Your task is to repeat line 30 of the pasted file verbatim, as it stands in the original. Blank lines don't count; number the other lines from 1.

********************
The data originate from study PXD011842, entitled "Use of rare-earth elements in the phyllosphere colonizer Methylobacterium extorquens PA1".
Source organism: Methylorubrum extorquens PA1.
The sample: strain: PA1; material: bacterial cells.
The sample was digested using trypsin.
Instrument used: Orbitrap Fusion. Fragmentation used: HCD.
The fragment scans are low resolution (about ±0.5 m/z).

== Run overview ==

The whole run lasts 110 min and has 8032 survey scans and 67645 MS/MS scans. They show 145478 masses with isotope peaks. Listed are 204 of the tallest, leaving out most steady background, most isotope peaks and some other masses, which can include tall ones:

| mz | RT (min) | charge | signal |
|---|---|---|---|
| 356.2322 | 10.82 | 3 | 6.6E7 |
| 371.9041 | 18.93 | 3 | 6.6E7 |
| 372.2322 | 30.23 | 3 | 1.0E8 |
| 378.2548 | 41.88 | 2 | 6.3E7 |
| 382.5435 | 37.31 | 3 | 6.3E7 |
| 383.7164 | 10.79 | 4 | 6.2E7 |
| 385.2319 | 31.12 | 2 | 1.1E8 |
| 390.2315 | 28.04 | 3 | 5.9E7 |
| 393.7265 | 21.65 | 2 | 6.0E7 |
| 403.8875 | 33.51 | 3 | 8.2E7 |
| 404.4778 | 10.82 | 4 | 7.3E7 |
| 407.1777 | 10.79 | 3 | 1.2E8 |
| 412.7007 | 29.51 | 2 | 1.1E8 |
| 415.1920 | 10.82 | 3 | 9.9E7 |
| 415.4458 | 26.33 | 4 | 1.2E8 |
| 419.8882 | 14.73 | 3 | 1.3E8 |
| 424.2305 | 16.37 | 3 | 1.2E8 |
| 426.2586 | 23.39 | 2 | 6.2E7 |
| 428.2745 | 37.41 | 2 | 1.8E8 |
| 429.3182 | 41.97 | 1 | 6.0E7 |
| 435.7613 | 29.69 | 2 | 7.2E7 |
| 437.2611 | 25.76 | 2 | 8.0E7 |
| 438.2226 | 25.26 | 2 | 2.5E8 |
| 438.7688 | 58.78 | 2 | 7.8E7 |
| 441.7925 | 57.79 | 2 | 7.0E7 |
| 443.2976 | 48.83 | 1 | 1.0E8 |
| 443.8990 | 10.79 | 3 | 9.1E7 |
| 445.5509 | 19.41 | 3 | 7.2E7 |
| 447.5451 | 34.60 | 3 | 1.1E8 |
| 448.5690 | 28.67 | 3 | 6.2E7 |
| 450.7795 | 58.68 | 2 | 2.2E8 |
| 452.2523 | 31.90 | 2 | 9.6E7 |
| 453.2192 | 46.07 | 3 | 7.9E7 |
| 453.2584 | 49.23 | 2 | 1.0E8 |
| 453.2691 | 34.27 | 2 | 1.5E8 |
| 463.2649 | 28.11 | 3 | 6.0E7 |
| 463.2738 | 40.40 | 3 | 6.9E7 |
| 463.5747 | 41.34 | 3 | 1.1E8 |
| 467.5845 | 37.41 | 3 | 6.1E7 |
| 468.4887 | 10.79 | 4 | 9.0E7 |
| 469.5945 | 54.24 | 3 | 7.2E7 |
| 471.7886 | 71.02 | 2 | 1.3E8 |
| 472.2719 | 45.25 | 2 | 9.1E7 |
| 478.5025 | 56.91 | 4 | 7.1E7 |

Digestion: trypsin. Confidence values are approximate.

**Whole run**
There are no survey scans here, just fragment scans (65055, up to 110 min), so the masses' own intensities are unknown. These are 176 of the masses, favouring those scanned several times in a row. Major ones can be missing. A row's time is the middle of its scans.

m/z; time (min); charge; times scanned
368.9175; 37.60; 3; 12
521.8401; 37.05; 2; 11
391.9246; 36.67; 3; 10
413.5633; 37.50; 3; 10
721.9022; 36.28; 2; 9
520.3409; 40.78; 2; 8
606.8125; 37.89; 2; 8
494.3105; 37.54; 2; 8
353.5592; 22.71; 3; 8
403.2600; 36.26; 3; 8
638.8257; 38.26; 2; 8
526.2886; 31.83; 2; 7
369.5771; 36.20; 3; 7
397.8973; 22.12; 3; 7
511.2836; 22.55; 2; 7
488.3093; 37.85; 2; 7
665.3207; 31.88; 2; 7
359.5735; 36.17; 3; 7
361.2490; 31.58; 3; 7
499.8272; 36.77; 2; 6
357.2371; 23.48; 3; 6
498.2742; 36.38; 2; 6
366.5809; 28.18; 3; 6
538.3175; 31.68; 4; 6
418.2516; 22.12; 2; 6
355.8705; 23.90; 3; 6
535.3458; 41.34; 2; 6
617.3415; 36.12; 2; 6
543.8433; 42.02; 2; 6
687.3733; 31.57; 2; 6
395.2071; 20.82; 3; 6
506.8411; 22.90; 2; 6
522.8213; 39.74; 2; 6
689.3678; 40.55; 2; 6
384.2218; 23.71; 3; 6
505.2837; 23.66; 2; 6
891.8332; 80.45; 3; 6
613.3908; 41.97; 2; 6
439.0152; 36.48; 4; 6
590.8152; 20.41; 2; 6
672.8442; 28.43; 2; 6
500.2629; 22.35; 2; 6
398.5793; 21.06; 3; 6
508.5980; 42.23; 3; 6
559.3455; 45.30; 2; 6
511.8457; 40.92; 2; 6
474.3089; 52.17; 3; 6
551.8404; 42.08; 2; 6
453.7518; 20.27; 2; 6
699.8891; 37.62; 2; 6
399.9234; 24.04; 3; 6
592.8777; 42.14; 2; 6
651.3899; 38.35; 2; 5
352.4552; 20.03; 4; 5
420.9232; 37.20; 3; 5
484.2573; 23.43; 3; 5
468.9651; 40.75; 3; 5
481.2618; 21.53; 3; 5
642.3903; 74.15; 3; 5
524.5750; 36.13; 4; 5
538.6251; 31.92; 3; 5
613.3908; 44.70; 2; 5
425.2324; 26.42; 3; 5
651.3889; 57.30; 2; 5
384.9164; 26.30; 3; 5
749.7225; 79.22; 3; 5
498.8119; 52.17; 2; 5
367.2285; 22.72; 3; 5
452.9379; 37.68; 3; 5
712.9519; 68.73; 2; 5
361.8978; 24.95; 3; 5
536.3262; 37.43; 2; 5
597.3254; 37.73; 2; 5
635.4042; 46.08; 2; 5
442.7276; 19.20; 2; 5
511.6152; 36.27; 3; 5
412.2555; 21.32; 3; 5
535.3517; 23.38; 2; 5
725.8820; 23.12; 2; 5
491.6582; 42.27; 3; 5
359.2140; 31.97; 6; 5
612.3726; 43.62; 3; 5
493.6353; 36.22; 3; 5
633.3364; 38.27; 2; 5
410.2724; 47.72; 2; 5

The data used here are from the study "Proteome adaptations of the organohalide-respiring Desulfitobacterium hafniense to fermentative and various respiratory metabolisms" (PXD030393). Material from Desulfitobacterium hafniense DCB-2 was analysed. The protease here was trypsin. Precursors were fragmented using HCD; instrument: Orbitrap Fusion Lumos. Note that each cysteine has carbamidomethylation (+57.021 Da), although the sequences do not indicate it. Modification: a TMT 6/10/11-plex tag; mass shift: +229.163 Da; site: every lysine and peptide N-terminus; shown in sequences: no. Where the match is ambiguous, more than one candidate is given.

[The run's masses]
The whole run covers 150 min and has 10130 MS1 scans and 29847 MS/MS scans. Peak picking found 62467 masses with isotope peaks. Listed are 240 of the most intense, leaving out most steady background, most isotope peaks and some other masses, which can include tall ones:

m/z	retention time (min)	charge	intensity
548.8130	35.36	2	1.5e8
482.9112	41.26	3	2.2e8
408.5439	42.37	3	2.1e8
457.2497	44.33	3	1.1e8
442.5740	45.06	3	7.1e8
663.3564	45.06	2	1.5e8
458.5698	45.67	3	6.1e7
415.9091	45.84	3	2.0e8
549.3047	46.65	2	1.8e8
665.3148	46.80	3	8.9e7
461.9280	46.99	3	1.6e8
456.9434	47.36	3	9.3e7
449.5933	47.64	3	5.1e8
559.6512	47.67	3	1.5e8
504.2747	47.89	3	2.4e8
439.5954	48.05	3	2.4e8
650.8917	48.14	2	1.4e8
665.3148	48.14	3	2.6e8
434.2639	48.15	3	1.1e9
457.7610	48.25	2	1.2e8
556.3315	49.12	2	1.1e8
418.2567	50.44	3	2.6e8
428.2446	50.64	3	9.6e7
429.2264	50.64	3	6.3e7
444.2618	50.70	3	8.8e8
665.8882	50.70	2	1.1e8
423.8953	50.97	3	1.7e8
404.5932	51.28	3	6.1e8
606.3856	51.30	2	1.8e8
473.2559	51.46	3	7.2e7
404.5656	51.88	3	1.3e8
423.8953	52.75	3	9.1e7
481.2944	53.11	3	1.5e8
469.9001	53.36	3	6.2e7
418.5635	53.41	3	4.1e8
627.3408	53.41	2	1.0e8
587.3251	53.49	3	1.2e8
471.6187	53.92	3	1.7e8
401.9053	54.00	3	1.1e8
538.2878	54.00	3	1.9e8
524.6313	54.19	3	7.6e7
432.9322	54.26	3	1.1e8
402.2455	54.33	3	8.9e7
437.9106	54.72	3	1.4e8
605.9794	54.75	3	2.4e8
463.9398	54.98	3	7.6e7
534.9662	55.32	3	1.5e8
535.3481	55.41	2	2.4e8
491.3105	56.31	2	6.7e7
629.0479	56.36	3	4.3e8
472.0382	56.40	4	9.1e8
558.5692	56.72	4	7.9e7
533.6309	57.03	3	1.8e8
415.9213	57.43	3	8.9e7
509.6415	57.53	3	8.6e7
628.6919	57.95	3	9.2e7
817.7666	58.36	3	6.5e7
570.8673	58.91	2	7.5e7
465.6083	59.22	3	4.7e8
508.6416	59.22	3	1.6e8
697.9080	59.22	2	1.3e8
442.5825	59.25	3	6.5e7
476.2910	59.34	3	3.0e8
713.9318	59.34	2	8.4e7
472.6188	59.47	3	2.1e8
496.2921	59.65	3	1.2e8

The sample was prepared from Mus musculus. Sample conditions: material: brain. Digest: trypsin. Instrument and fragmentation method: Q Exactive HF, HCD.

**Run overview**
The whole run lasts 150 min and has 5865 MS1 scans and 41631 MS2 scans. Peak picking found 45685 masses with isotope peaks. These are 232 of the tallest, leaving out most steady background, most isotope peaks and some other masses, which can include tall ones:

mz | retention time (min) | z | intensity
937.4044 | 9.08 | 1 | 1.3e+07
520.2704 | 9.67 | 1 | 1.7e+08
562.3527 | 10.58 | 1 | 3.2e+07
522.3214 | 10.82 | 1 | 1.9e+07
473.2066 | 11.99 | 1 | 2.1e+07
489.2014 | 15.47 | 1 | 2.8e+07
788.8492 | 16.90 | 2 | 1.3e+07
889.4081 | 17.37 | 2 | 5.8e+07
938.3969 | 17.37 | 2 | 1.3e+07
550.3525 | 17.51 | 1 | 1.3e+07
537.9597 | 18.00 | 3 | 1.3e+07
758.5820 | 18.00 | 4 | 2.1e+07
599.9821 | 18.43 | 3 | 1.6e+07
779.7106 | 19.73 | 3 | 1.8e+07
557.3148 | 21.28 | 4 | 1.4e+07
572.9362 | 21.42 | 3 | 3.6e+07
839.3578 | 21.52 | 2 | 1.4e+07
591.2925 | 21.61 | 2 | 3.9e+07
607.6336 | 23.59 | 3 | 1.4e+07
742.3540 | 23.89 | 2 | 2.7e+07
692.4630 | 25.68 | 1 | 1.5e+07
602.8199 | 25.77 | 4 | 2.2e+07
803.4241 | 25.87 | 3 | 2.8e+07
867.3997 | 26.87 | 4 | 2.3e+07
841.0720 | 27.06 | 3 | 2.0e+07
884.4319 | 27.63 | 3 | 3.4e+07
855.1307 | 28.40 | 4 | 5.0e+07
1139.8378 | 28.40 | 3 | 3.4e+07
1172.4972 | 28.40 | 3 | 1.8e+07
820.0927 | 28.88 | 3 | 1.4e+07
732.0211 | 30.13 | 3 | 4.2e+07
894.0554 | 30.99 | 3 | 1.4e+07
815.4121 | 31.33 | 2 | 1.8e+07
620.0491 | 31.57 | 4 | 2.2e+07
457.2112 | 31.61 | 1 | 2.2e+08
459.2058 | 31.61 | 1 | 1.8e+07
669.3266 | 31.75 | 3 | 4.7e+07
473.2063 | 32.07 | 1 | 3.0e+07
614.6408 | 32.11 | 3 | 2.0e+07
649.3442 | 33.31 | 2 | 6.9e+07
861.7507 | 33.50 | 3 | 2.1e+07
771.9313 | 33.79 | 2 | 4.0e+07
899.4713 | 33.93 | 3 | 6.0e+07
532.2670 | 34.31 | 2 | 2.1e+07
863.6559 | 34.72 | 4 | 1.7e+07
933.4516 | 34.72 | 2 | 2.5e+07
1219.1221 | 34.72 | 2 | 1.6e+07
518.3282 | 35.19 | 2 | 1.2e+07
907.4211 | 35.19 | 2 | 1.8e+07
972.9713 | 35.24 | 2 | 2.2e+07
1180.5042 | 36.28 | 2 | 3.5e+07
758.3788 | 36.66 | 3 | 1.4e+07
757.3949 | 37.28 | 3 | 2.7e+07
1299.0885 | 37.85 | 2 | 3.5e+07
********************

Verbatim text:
| 429.3182 | 41.97 | 1 | 6.0E7 |